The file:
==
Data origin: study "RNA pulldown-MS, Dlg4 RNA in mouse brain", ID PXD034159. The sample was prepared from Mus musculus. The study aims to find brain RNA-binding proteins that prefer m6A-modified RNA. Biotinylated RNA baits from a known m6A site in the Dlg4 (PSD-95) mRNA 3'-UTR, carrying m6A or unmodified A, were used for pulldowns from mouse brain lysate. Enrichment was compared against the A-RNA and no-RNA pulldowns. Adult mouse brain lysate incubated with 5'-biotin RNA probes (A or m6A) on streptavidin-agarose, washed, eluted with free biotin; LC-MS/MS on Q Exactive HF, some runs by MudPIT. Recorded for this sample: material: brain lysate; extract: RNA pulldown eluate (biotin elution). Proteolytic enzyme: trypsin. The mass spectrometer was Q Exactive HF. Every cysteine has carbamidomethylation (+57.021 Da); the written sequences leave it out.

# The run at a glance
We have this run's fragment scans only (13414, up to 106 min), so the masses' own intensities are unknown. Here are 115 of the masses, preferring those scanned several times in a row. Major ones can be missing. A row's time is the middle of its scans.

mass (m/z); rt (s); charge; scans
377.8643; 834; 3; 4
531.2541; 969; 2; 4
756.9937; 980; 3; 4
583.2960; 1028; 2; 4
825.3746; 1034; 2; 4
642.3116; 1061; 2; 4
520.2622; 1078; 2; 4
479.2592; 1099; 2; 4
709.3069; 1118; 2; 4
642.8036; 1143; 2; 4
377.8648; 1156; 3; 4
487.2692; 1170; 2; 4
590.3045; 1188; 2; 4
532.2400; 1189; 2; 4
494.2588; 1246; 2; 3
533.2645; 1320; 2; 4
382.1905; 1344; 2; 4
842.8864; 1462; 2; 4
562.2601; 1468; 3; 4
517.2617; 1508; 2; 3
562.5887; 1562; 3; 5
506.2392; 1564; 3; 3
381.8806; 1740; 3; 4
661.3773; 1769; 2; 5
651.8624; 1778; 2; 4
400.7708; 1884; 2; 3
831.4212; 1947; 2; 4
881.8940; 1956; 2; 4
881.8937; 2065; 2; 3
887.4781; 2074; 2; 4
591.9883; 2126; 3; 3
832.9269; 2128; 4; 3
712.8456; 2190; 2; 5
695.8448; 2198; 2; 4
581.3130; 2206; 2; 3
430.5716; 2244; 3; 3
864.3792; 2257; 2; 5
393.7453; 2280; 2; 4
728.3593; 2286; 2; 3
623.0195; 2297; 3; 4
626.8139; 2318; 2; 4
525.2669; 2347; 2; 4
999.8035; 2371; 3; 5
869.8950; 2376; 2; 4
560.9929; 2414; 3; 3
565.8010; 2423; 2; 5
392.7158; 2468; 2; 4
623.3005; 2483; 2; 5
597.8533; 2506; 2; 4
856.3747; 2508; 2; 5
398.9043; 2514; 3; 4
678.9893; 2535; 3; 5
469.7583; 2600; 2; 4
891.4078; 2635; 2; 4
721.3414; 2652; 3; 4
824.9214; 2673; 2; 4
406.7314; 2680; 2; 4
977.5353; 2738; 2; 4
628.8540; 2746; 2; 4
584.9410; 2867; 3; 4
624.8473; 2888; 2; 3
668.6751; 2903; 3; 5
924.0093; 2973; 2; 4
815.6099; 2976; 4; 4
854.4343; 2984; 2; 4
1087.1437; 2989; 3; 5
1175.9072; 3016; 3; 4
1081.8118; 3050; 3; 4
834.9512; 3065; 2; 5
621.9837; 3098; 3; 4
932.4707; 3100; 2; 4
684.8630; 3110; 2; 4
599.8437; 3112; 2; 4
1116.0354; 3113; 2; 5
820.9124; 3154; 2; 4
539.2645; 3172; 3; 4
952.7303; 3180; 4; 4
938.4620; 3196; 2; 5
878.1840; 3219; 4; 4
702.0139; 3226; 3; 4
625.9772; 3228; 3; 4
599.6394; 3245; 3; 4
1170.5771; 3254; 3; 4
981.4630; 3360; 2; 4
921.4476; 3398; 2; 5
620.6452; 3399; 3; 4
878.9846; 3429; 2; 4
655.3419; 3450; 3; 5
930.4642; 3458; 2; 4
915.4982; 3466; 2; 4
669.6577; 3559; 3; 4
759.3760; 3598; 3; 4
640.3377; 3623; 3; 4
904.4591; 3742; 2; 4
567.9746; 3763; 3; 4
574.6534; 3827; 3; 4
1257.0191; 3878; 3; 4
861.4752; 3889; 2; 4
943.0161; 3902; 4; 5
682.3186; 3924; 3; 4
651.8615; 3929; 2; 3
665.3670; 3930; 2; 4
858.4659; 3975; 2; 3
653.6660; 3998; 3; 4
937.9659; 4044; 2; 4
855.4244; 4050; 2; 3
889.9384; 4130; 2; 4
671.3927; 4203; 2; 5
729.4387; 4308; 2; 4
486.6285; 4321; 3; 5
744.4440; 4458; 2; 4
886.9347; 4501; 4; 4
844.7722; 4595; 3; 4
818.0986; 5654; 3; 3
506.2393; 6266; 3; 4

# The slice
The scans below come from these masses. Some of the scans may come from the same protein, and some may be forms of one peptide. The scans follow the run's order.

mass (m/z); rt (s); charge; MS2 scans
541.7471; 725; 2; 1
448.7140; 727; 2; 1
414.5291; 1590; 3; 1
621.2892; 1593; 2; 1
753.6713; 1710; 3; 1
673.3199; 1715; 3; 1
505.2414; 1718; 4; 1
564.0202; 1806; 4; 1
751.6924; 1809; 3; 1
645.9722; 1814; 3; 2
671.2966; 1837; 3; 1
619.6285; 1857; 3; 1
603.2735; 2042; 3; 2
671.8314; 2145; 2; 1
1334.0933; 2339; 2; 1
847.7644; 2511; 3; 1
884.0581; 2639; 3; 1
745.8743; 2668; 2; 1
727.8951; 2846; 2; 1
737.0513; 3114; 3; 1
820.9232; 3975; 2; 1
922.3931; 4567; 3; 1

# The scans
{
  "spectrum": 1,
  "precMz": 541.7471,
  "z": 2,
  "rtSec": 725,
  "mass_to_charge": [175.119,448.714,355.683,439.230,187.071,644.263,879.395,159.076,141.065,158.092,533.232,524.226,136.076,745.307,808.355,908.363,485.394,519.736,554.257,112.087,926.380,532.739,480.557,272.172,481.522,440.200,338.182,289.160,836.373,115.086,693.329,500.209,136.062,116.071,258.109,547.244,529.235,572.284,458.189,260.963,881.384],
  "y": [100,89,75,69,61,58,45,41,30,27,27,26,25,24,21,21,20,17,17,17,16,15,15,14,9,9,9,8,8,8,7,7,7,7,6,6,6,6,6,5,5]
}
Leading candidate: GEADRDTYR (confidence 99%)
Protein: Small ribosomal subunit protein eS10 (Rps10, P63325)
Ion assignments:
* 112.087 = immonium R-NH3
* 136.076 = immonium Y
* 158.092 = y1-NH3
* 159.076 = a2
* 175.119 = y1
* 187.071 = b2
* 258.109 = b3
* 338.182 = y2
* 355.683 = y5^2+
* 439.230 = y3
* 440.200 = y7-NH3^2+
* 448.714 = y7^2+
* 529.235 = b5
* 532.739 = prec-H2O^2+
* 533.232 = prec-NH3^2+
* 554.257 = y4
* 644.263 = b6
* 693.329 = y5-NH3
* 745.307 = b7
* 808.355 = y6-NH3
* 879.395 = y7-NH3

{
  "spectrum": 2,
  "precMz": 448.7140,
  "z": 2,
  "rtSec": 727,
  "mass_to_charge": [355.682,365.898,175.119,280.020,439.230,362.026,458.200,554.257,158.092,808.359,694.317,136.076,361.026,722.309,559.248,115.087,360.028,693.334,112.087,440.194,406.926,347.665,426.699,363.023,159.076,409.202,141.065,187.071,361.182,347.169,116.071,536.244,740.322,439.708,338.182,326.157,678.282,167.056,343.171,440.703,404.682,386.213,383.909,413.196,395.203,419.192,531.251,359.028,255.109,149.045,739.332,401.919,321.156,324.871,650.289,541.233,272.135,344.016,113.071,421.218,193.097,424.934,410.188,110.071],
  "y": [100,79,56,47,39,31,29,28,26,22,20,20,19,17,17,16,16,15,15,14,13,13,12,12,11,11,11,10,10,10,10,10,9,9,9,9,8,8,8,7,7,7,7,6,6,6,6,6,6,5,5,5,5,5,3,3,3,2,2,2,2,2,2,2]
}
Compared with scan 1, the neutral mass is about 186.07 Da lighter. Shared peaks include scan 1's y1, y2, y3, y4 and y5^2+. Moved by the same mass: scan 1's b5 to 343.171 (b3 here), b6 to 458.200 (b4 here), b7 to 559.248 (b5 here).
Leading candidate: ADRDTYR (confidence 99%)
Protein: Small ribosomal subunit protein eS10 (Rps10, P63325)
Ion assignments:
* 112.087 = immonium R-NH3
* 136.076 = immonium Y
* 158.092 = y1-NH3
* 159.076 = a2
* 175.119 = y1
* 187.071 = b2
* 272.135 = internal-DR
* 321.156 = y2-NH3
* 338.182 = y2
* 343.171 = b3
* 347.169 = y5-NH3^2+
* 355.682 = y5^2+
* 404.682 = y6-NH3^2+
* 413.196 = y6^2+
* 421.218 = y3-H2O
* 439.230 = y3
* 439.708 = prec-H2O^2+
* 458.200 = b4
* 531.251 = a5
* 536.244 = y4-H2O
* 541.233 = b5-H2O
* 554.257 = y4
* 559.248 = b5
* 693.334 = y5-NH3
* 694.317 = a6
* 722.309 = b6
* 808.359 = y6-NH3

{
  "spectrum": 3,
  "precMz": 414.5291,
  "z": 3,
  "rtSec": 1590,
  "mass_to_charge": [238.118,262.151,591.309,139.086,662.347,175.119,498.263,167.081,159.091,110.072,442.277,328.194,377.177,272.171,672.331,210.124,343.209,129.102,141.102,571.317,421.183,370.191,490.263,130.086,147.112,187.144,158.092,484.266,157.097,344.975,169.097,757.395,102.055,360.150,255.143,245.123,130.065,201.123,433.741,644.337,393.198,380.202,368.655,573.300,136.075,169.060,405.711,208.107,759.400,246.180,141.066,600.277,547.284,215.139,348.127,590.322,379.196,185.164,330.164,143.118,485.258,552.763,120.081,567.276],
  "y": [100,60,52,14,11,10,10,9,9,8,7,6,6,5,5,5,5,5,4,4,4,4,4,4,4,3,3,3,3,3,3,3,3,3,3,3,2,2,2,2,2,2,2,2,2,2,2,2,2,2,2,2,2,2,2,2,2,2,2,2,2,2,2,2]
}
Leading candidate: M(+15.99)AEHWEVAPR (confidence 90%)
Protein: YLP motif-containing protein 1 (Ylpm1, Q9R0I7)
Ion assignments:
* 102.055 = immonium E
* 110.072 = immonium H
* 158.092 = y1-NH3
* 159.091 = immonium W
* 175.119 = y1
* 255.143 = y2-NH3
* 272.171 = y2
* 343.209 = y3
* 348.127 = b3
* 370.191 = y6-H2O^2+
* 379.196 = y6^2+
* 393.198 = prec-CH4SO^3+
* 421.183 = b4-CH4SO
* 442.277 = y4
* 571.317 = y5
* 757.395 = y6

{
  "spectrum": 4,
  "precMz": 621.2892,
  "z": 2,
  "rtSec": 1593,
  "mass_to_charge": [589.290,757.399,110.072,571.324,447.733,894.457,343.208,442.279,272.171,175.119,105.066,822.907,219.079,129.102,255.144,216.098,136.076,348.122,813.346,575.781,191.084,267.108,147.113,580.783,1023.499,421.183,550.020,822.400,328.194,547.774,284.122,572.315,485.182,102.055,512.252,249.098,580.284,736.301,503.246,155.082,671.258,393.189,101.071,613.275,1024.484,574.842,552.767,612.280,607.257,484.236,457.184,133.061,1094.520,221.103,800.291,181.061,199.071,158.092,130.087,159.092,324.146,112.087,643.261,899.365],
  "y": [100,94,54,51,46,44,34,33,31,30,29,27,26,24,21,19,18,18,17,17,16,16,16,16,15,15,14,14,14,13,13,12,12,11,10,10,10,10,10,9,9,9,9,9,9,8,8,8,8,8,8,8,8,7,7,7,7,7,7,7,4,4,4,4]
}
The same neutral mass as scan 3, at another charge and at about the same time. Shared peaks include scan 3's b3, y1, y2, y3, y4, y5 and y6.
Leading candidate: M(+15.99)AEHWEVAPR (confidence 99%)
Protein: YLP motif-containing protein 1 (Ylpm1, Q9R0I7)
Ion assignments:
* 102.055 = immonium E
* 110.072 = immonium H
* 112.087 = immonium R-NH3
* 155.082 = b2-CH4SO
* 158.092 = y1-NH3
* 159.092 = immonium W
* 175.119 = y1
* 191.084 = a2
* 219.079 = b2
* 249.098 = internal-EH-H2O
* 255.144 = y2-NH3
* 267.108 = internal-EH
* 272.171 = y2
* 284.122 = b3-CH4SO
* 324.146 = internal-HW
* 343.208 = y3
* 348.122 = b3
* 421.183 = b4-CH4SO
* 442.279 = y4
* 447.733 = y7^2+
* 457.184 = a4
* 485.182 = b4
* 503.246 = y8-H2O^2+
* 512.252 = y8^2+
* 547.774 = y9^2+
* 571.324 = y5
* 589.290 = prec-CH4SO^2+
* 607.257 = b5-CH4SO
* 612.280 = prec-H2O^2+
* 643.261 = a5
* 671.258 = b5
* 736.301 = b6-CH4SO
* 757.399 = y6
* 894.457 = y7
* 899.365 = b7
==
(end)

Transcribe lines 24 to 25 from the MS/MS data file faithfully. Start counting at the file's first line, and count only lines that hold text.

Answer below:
517.2617; 1508; 2; 3
562.5887; 1562; 3; 5